June 17, 2016 - No Comments!

Ten Principles of “Good Design”

Always worth a reminder of the 10 Principles of Good Design laid down by Dieter Rams, the former head of design at the iconic German consumer electronics manufacturer, Braun.

Good Design Is Innovative

The possibilities for innovation are not, by any means, exhausted. Technological development is always offering new opportunities for innovative design. But innovative design always develops in tandem with innovative technology, and can never be an end in itself.

Good Design Makes a Product Useful

A product is bought to be used. It has to satisfy certain criteria, not only functional but also psychological and aesthetic. Good design emphasises the usefulness of a product while disregarding anything that could possibly detract from it.

Good Design Is Aesthetic

The aesthetic quality of a product is integral to its usefulness because products are used every day and have an effect on people and their well-being. Only well-executed objects can be beautiful.

Good Design Makes A Product Understandable

It clarifies the product’s structure. Better still, it can make the product clearly express its function by making use of the user’s intuition. At best, it is self-explanatory.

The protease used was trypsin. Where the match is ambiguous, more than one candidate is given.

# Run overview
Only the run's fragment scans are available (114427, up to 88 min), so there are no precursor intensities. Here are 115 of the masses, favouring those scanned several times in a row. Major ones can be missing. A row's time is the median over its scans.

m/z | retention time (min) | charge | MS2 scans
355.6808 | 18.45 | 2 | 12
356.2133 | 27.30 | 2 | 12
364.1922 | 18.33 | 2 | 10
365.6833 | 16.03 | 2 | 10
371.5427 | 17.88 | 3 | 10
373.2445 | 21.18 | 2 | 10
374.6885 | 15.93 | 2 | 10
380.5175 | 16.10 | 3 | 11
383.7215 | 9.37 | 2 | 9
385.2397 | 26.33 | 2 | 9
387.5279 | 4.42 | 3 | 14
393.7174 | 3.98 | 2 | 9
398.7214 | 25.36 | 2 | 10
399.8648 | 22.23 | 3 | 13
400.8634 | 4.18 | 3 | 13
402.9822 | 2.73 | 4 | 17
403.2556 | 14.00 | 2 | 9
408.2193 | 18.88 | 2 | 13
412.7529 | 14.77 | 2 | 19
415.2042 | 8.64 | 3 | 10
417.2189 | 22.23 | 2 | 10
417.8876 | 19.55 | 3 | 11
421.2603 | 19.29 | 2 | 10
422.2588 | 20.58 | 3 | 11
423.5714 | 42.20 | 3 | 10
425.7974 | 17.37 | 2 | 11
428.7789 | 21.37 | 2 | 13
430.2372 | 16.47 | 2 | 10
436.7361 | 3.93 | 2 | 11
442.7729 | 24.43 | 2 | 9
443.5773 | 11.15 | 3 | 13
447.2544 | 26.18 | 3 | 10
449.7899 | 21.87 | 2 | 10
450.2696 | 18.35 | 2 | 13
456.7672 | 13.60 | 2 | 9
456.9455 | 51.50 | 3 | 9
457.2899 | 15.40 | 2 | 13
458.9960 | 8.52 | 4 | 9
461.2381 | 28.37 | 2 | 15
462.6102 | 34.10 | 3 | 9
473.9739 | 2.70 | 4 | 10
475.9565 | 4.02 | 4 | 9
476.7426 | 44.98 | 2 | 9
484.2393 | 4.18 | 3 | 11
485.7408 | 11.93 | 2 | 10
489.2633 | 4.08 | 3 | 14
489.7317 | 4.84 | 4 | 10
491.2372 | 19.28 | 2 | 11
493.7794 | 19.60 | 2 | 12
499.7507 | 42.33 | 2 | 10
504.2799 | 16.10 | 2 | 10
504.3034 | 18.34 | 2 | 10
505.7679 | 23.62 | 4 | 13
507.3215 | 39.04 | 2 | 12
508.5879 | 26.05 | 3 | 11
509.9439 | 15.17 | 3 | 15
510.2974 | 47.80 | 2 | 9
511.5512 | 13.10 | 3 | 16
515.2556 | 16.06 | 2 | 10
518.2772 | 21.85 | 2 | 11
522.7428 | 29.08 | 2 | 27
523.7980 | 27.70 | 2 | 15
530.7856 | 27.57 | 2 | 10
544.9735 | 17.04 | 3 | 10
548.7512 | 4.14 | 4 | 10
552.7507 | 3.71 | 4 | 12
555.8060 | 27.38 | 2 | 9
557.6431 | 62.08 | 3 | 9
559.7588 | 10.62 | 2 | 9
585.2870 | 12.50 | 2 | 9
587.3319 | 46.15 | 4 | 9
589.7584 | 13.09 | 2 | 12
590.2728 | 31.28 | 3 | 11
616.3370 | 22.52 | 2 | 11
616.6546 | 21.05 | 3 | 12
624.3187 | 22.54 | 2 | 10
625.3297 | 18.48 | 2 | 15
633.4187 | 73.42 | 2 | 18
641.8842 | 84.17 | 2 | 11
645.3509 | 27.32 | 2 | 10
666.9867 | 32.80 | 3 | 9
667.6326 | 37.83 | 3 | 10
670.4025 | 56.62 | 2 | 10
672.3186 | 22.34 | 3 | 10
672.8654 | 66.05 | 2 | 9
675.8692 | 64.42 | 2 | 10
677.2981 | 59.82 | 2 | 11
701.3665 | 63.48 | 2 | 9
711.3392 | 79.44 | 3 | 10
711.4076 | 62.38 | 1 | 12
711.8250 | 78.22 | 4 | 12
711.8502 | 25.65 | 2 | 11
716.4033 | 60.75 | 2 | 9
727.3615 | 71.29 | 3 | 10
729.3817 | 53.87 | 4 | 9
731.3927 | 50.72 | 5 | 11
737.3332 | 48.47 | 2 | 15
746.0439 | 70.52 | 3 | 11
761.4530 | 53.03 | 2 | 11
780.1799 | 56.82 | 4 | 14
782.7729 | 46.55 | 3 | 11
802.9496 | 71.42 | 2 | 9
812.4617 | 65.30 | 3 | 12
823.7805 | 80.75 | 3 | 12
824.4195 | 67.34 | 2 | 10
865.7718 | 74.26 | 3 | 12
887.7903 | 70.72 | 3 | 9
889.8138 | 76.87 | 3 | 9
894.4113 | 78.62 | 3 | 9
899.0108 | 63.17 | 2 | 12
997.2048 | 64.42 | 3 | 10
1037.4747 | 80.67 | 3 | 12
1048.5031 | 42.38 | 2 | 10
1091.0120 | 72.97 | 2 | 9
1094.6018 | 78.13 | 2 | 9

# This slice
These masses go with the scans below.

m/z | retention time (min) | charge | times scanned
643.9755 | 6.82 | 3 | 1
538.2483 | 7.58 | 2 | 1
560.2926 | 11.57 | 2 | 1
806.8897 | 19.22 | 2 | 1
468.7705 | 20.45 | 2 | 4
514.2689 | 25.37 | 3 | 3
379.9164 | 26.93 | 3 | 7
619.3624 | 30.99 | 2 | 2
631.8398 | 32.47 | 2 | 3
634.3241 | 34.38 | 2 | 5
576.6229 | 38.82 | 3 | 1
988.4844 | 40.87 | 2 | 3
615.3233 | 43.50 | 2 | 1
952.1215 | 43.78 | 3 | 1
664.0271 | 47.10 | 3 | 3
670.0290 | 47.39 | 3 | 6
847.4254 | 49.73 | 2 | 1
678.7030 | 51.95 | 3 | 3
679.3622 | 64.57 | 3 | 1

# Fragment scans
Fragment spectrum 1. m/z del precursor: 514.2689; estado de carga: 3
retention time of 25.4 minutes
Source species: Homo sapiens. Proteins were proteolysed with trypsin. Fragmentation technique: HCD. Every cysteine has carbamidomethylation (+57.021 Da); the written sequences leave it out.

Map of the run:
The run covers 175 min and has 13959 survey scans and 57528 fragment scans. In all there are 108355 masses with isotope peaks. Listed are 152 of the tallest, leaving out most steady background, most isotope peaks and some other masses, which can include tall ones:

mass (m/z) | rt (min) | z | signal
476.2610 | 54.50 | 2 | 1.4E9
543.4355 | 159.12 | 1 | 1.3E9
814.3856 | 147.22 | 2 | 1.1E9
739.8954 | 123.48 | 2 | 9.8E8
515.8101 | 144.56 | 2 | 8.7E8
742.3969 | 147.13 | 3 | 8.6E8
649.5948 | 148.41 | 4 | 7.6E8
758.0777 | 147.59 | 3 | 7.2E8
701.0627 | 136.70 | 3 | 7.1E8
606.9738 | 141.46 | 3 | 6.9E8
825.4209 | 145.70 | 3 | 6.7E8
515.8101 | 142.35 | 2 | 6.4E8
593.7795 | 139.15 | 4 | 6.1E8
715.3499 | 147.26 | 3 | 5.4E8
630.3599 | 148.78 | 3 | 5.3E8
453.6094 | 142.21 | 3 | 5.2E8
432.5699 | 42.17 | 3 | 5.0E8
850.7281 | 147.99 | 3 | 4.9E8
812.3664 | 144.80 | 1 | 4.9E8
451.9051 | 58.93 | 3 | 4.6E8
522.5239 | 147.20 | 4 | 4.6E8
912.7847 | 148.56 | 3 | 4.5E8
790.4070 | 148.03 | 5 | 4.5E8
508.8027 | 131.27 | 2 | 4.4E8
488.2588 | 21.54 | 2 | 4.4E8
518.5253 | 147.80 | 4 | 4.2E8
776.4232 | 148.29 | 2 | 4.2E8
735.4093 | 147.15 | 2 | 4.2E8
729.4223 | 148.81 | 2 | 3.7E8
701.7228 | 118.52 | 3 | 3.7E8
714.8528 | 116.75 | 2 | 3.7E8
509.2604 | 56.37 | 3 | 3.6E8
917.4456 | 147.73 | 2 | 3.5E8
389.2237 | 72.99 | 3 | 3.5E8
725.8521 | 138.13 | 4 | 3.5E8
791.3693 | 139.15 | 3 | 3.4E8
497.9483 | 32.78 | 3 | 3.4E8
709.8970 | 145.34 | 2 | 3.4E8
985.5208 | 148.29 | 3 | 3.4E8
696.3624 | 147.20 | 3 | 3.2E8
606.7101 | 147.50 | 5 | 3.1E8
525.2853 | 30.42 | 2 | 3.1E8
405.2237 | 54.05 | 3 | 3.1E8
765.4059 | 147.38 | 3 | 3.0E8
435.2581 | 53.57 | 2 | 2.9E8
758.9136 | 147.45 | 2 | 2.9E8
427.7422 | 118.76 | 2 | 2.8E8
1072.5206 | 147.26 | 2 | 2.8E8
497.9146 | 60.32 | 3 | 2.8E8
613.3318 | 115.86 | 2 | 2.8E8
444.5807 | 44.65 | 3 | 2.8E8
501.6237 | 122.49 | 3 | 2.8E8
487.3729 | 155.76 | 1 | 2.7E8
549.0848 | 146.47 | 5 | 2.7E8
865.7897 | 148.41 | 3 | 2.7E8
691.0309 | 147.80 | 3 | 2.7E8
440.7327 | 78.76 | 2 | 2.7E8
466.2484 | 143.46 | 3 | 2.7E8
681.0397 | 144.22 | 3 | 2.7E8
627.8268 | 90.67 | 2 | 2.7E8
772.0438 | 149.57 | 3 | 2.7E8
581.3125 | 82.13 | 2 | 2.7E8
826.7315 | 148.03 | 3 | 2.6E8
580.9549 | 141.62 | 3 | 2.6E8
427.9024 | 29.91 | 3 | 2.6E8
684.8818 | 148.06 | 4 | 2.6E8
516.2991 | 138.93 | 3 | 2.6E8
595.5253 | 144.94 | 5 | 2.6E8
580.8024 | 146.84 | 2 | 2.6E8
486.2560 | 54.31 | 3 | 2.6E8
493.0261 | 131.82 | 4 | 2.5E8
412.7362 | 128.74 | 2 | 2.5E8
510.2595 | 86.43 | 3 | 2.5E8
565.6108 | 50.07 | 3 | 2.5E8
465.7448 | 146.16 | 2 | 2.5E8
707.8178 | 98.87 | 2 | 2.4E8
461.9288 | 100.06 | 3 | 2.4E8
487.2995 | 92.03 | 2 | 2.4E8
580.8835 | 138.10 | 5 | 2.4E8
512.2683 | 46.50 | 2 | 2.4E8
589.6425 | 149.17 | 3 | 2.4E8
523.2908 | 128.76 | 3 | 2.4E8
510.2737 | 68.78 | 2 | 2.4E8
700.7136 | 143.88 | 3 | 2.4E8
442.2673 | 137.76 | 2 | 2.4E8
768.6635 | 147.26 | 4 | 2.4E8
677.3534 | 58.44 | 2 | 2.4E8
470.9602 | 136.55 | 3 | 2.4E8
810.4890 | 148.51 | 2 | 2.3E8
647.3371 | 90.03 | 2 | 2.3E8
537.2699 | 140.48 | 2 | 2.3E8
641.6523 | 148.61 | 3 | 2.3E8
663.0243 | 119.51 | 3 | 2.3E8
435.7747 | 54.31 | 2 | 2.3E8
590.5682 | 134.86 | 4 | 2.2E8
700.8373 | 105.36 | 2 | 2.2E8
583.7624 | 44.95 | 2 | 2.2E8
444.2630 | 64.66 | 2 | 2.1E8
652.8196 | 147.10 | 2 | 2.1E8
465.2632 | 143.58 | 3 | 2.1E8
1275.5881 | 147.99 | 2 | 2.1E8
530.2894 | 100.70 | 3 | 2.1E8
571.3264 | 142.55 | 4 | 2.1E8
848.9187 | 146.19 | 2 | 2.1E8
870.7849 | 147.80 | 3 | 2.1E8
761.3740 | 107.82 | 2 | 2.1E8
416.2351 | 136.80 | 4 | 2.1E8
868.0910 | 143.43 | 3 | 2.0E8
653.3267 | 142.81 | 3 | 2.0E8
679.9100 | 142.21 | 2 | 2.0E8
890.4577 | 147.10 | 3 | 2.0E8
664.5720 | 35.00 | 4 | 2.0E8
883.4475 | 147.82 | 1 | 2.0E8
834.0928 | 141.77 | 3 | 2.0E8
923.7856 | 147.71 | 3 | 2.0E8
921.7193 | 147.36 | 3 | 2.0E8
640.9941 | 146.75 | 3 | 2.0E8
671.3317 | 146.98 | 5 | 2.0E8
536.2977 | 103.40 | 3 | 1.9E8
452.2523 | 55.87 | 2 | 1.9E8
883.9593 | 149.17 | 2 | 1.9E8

Good Design Is Unobtrusive

Products fulfilling a purpose are like tools. They are neither decorative objects nor works of art. Their design should therefore be both neutral and restrained, to leave room for the user’s self-expression.

Good Design Is Honest

It does not make a product more innovative, powerful or valuable than it really is. It does not attempt to manipulate the consumer with promises that cannot be kept

Good Design Is Long-lasting

It avoids being fashionable and therefore never appears antiquated. Unlike fashionable design, it lasts many years – even in today’s throwaway society.

Good Design Is Thorough Down to the Last Detail

Nothing must be arbitrary or left to chance. Care and accuracy in the design process show respect towards the consumer.

Good Design Is Environmentally Friendly

Design makes an important contribution to the preservation of the environment. It conserves resources and minimises physical and visual pollution throughout the lifecycle of the product.

Good Design Is as Little Design as Possible

Less, but better – because it concentrates on the essential aspects, and the products are not burdened with non-essentials. Back to purity, back to simplicity.

Published by: convert in Insights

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